Friday, 10 June 2011

Superstition

I'm not a superstitious person. I'll happily walk under a ladder (as long as it's secure and there isn't a precariously balanced tin of paint at the top) but there are a couple of superstitions I'll respect, either because they represent a nice idea or a kernel of good sense, or because of a link with tradition.

I was reminded of this by an interview in the Guardian today with Tea Obreht, the winner of the Orange prize. Among other superstitions that she grew up with in Belgrade, she mentioned one I'd not come across before:

"I learned that if you cross a threshold to go on a journey," she says, "even just to buy flowers down the street, you are not allowed to turn around and cross again until the journey's done – so if you forget your money, you're crap out of luck! You can be like, 'Please give me the money,'" she waves her arms wildly over an invisible threshold, "but my grandmother would physically hold me back."

That appeals to me; the idea that if you start a journey, whether a physical or a more metaphorical one, you should not return until you've completed it.

Other little superstitions I adhere to are that you should never give anyone a purse or wallet as a gift unless it has a token amount of money in it (also mentioned by Obreht), and also regarding gifts that if you give - or are given - a knife or scissors, or anything similar, you should always accept or give a token amount of money in return - things that can cut should not be given as gifts.

One superstition I grew up with, that I never came across anywhere else, is that if you bang your elbow, you should always bang the other one. It took me a while to grow out of that. I suspect it was a ploy on my mother's part to distract us from the pain.

Finally, a boaters' superstition mentioned in Tim Wilkinson's Hold on a Minute. His wife brushes her hair and on pulling the loose hairs out of the brush, goes to throw them in the canal. The young boy from a boating family who's crewing for them is aghast at this, and tells 'missus' that she'll go bald if she does that. As Wilkinson explains, the sense behind this is not to throw anything in the cut that could get caught round someone's blades. Instead, she is told, she should put her hair in the hedge for the birds to take for their nests. Ever since reading that, I've propitiated the fates by never throwing so much as a single hair into the canal, because I like having that link with that advice from the past.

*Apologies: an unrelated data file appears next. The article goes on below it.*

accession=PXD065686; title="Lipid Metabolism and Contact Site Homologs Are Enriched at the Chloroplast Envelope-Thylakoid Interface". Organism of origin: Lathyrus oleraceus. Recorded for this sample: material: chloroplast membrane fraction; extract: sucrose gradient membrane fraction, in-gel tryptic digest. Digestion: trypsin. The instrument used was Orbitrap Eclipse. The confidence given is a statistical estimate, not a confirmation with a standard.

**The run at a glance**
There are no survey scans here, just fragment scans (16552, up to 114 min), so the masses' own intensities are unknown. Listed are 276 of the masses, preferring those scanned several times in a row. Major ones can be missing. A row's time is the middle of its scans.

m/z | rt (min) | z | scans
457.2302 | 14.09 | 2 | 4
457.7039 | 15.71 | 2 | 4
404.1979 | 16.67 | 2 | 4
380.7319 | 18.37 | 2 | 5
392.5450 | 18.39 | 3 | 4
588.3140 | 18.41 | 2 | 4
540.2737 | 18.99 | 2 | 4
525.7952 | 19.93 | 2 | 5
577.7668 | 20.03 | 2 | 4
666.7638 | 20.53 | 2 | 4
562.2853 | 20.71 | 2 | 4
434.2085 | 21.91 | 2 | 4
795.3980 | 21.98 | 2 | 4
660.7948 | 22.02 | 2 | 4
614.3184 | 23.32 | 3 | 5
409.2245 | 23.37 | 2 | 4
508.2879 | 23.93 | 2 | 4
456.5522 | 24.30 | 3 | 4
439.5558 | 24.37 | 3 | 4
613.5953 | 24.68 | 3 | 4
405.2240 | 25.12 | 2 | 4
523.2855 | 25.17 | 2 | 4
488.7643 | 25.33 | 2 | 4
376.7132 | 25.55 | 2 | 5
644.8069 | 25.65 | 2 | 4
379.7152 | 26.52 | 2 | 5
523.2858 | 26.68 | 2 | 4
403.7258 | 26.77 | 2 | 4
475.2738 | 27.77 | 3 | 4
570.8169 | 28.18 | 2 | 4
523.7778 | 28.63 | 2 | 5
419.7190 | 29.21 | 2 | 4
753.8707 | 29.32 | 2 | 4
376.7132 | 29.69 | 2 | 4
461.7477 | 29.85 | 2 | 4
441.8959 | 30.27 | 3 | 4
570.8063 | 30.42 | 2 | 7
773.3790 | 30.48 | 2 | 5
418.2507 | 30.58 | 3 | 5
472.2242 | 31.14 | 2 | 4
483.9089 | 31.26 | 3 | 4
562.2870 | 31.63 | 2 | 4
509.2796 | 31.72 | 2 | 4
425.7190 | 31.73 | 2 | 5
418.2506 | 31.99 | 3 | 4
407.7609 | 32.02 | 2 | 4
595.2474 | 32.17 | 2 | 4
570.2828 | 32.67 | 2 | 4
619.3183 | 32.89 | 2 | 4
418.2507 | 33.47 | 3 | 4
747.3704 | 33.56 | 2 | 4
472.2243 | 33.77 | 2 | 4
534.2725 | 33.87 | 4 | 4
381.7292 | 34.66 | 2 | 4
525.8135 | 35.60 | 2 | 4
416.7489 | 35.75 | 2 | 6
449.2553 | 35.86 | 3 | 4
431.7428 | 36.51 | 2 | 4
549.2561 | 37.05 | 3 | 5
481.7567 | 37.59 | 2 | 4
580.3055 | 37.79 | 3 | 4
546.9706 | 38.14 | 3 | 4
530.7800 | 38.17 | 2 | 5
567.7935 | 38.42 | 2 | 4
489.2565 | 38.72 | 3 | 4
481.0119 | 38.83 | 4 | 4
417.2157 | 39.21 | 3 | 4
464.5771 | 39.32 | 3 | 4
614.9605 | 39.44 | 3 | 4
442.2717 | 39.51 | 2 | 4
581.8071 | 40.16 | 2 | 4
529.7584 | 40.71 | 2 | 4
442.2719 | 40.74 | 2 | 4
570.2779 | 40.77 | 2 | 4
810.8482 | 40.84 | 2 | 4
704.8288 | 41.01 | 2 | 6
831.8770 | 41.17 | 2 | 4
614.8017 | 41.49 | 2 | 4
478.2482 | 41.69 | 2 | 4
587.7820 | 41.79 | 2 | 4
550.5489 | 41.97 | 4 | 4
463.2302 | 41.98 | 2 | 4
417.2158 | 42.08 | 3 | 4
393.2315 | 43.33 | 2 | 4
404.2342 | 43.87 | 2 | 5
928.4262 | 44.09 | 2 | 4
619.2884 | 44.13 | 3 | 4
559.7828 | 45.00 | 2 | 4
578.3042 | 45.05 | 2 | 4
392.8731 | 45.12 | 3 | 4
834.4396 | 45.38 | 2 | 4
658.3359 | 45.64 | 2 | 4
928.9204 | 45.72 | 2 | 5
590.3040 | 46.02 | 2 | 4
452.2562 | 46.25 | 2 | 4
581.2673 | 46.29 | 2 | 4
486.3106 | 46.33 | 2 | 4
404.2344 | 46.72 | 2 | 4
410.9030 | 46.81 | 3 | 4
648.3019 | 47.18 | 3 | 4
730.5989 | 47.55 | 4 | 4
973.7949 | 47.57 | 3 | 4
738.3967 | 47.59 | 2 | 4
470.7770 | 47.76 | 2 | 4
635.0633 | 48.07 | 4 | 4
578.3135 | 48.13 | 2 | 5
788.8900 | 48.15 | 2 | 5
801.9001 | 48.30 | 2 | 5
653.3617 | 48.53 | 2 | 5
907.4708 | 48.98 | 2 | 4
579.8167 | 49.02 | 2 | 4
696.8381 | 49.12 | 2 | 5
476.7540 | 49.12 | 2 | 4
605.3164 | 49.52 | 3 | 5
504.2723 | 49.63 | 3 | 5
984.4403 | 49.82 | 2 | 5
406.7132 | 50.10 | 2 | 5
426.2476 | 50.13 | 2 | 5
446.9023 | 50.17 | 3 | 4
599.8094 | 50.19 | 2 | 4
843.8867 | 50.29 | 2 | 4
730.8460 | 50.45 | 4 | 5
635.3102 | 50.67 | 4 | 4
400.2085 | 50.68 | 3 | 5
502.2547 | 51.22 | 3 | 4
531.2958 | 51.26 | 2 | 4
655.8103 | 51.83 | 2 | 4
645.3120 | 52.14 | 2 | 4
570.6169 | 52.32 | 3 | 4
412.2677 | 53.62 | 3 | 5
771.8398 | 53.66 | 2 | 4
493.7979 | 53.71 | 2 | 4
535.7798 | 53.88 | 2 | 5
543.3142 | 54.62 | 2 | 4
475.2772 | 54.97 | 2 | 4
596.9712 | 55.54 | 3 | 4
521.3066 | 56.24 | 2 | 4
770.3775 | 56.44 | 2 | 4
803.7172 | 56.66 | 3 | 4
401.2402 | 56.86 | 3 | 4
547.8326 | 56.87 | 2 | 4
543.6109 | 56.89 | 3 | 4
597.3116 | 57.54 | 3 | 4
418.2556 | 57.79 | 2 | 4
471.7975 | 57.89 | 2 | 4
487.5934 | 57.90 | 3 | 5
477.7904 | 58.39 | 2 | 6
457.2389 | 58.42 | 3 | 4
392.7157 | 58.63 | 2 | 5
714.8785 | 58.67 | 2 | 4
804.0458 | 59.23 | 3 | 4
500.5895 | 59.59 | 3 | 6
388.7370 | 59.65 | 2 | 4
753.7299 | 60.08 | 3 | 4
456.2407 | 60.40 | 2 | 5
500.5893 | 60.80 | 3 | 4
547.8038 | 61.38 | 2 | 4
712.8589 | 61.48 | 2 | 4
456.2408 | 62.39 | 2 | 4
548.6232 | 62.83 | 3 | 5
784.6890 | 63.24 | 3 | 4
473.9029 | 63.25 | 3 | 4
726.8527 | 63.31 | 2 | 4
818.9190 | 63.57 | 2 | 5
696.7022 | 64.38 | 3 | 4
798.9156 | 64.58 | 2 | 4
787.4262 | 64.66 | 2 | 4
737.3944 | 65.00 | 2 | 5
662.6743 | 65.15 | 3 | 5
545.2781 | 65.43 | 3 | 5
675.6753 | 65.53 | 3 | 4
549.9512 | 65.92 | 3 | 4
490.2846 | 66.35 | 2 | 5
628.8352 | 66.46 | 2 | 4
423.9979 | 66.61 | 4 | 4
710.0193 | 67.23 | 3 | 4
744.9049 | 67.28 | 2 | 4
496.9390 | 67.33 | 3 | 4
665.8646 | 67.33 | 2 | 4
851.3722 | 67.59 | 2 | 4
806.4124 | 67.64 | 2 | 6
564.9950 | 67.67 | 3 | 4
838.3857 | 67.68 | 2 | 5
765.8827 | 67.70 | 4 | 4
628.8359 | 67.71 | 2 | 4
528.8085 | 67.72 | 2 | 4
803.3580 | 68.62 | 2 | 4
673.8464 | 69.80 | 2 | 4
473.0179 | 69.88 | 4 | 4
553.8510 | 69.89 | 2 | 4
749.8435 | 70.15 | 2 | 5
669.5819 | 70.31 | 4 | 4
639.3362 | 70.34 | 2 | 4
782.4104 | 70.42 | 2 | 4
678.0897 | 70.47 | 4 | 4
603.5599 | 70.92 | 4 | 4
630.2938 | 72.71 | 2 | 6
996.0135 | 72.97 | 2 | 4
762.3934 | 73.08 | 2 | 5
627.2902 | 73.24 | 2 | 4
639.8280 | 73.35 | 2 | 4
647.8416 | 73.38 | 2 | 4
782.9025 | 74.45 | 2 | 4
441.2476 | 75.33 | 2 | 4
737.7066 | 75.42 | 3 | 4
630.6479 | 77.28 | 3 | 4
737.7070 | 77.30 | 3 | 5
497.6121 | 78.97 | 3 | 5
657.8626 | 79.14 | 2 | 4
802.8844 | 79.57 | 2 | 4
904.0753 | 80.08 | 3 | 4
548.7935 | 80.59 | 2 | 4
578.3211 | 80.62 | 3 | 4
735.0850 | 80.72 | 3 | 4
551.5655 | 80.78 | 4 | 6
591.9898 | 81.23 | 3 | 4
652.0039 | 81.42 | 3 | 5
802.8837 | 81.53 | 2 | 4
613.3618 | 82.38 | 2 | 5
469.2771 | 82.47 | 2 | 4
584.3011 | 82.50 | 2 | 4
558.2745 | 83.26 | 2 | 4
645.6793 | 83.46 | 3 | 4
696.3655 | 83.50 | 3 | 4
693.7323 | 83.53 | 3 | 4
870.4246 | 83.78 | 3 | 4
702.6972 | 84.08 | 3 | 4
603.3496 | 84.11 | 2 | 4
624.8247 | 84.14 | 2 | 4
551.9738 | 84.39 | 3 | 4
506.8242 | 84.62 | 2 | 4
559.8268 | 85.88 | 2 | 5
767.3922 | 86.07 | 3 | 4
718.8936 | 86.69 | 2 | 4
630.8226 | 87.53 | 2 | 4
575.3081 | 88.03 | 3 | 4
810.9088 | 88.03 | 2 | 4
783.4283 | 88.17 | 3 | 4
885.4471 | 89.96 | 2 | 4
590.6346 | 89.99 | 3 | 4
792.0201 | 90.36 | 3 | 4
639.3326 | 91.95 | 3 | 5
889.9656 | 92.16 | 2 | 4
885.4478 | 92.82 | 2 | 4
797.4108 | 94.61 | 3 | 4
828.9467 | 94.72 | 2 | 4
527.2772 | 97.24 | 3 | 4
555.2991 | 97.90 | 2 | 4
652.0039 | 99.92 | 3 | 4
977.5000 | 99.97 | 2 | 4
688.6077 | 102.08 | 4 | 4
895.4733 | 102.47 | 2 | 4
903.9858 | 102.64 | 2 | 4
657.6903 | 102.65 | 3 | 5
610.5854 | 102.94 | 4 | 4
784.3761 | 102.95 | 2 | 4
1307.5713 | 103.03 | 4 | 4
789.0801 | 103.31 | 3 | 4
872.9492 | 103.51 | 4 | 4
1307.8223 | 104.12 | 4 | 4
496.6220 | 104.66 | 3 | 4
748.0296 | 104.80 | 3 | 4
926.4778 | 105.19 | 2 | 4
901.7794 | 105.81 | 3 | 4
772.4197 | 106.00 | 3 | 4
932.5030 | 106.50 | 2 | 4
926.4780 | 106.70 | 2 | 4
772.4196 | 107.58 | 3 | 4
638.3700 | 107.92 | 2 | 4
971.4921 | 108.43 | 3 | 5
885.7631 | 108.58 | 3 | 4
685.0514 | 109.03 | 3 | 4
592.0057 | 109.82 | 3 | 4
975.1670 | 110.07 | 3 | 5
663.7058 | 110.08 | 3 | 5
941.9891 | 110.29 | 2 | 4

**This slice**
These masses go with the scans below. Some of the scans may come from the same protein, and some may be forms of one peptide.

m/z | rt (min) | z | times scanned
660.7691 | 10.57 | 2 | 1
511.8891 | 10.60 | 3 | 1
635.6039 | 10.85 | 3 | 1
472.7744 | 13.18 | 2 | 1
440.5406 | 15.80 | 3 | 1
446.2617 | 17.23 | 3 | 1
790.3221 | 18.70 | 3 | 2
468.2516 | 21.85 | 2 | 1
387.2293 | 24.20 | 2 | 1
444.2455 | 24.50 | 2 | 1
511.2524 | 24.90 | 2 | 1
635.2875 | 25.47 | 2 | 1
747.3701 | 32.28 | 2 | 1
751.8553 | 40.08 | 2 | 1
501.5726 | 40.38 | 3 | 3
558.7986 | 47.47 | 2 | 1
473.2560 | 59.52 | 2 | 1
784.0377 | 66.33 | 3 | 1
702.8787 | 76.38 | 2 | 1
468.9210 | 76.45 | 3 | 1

Off to Warrior now, to start to clear our stuff out ready for its wonderful new owners.

3 comments:

  1. The elbow thing was common in our house too,rural Lincolnshire so there was a few traditional superstitions knocking about. Did you avoid picking up dropped spoons,leaving them lie till another person could pick them up.I finally grew out of this one aged 53 and 3/4 cos Boris got fed up and told me I was daft.Magpies give my mother the heebie jeebies but I regard them as messengers and Iam always polite to them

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  2. Yes, my mum did the elbow one as well, I had actually forgotten about it until I read this. My mum also had the one about not going back but she had a way of overcoming it - you counted to ten on your way back over the threshold, I actually still do that without even thinking. Thank you for this post Sarah, I have had a nice session of nostalgia.......
    Kath (nb Herbie)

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  3. My old gran would not pass a may tree when it was in blossom and as for magpies!!!
    That was rural Sussex many years past.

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